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thesaint

I usually only spray oil on the outside after cleaning the filter. Should the inside be oiled as well?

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I have cleaned the air filter on my 05 Gas Gas TXT 125 Pro and i use air filter Putoline oil in a spray can

I was thinking of only spraying oil on the outside of the air filter and put on a little grease on the end of the filter for a proper seal

I did a search on the net where one did soak the hole foam air filter in a bucket of oil.Note that this was done at a trial/enduro bike shop

That must be to much oil in tne filter even if you push out most og it? 

My question is when using air filter oil on a spray can,  do you only spray oil on the outside of the filter or fo you also oile the inside og the filter?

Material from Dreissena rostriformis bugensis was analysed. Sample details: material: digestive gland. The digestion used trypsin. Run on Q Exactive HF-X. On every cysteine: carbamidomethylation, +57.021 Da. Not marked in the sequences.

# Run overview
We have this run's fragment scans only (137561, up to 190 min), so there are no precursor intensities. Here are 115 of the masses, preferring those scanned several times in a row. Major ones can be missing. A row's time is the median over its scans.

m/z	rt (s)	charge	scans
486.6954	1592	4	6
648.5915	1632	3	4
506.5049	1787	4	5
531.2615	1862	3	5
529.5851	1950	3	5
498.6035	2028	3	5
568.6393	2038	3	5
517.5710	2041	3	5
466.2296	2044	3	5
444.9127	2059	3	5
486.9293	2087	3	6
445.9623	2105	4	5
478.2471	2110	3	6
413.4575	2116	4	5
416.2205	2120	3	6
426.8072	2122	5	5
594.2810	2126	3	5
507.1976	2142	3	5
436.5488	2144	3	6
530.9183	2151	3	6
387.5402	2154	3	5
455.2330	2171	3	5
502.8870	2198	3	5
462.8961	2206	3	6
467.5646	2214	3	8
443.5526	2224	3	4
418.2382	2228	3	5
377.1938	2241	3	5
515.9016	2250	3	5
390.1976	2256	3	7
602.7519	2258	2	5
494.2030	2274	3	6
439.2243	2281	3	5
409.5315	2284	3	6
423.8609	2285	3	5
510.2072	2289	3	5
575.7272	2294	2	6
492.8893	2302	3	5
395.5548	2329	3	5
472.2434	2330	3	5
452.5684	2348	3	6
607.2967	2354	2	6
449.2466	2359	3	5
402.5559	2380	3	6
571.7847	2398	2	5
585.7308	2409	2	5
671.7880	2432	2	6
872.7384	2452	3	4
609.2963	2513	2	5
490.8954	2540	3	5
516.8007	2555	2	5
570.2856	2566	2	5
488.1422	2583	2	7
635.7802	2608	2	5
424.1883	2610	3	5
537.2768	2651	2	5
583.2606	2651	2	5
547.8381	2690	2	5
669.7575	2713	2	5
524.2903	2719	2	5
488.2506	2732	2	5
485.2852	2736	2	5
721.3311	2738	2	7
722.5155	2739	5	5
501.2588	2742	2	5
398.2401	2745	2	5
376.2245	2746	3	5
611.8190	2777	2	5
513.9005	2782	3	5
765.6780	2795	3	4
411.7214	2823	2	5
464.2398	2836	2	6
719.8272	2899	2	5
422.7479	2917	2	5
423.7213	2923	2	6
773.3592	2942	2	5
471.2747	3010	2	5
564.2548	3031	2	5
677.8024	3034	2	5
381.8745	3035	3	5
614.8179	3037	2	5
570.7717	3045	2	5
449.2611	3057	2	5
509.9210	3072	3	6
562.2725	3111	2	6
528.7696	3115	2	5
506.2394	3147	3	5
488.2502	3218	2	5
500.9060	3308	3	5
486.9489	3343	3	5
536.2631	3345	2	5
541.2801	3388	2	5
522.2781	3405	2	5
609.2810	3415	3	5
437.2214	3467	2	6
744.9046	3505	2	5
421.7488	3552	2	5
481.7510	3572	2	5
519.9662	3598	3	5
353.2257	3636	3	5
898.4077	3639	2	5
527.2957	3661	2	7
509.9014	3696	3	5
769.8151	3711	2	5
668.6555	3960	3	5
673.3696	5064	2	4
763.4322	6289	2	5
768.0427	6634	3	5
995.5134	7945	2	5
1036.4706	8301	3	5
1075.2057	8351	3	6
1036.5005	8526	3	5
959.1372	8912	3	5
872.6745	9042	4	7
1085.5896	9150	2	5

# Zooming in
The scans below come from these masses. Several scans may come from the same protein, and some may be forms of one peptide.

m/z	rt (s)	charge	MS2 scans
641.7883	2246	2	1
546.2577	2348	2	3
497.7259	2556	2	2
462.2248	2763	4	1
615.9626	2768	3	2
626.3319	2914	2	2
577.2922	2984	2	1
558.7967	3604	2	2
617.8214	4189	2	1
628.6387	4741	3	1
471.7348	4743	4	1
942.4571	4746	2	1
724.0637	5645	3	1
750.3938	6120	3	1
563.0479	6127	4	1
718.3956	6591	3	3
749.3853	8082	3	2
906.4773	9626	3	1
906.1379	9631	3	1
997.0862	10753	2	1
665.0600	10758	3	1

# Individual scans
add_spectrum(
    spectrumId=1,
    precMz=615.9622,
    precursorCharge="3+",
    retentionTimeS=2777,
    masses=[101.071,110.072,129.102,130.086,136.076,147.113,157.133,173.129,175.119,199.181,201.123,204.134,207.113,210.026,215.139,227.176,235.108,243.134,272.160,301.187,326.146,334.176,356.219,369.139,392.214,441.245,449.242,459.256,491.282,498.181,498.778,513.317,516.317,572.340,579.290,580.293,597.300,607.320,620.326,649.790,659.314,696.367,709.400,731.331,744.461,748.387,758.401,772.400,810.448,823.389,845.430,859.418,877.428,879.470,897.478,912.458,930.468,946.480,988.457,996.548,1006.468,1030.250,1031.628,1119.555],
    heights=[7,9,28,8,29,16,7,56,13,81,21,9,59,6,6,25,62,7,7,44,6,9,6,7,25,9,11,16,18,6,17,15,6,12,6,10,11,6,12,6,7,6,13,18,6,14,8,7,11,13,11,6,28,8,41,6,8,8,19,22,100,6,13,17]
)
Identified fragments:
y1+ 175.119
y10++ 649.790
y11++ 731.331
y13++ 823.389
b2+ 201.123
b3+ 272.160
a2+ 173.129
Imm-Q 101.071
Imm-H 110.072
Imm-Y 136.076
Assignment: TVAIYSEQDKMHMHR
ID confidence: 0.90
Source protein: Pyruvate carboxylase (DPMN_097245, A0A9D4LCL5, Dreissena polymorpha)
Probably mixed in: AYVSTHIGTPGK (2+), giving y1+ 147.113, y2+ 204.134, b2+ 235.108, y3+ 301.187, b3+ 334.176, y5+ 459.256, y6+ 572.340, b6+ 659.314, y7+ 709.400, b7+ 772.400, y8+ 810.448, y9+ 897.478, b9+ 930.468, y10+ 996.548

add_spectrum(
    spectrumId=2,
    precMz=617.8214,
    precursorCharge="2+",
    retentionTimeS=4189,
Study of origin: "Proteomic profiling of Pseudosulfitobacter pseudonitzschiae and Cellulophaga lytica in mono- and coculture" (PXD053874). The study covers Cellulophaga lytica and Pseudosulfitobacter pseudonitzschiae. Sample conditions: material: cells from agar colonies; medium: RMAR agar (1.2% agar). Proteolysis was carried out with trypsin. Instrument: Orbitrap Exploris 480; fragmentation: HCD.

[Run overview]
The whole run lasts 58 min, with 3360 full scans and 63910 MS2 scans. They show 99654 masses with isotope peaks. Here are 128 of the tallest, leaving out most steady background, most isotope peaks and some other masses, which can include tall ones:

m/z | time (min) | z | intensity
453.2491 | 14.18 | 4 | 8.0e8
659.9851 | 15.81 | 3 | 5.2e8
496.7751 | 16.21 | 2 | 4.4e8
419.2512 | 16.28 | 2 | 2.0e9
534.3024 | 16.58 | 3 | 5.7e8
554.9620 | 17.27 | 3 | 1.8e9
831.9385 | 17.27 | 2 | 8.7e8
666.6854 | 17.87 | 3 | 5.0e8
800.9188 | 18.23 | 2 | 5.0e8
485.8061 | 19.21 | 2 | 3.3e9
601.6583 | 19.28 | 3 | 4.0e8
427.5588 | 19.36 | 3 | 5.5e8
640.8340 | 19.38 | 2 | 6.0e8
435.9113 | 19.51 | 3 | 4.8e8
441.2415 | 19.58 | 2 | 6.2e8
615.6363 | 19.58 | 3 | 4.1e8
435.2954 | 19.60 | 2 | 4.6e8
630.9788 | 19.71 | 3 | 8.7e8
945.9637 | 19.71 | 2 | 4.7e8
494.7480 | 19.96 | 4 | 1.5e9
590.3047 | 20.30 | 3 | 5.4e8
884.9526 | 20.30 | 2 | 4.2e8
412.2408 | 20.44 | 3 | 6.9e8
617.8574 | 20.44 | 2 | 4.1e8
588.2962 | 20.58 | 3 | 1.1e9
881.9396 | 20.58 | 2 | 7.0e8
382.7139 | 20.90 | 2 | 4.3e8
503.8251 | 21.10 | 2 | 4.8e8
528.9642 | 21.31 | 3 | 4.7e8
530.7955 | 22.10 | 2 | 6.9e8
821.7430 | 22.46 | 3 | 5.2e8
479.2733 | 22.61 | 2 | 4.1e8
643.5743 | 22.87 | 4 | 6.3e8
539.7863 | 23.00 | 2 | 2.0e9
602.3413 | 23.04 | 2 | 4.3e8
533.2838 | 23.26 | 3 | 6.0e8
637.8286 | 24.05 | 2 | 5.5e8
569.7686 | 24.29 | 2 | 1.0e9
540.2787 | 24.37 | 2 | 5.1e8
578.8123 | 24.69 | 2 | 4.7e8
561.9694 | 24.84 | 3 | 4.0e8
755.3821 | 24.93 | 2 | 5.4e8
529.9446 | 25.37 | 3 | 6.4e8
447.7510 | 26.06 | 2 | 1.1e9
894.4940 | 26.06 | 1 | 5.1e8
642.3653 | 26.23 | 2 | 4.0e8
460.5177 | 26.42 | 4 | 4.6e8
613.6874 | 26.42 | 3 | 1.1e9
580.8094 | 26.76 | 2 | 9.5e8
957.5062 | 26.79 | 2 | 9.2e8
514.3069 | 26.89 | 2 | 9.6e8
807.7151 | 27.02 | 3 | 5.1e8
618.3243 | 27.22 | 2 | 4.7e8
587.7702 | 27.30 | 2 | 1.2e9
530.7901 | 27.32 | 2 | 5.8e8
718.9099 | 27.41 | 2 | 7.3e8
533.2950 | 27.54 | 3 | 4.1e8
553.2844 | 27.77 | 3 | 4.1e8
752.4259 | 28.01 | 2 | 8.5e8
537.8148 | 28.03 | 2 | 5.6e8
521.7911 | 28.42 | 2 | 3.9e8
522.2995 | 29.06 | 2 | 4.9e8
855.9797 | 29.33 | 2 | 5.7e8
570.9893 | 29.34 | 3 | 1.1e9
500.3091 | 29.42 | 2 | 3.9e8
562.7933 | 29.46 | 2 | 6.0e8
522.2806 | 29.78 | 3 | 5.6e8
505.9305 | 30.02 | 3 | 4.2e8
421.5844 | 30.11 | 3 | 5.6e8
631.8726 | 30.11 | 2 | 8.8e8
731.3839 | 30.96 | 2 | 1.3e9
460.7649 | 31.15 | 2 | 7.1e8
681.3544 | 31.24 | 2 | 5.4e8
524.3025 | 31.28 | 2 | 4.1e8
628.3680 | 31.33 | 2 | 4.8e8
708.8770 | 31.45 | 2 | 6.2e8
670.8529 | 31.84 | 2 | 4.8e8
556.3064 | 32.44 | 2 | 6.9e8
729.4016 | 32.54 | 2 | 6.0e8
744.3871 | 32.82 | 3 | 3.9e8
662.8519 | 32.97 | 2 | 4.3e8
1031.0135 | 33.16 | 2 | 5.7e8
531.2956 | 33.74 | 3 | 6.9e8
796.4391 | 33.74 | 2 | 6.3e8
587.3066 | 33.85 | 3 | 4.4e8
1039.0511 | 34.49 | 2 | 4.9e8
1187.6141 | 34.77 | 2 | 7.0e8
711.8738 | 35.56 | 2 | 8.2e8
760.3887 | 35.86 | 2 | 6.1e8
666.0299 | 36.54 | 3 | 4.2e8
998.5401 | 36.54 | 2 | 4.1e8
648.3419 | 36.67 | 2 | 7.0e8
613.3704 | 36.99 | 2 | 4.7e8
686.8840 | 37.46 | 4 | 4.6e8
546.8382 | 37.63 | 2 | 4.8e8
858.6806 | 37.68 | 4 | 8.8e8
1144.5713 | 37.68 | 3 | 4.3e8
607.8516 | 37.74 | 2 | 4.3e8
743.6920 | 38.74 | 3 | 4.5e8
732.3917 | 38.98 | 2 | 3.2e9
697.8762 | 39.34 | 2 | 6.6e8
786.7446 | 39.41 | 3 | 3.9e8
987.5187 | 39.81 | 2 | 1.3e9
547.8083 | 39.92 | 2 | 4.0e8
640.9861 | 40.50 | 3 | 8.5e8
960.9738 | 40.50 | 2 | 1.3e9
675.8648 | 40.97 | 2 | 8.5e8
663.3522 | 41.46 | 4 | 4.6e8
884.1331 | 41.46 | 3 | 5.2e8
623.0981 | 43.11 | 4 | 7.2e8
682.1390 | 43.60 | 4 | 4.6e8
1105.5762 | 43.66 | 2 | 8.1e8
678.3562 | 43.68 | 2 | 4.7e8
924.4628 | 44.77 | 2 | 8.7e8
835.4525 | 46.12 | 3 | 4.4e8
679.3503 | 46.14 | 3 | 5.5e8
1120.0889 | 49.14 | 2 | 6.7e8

Edited by thesaint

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My feelings is some related to when and where you usually ride. Real dusty, oil the filter thoroughly. The oil migrates through the filter but oiling all surfaces and good massaging the filter to even it out works well for all conditions.

Edited by sherco70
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I only oil the outside as I would assume that under load the carb might suck in some of the filter oil. I could be completely wrong, but the inside of my filter is never dirt as I clean it quiet often. 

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I only spray the outside of the filter, but this may not be the best way.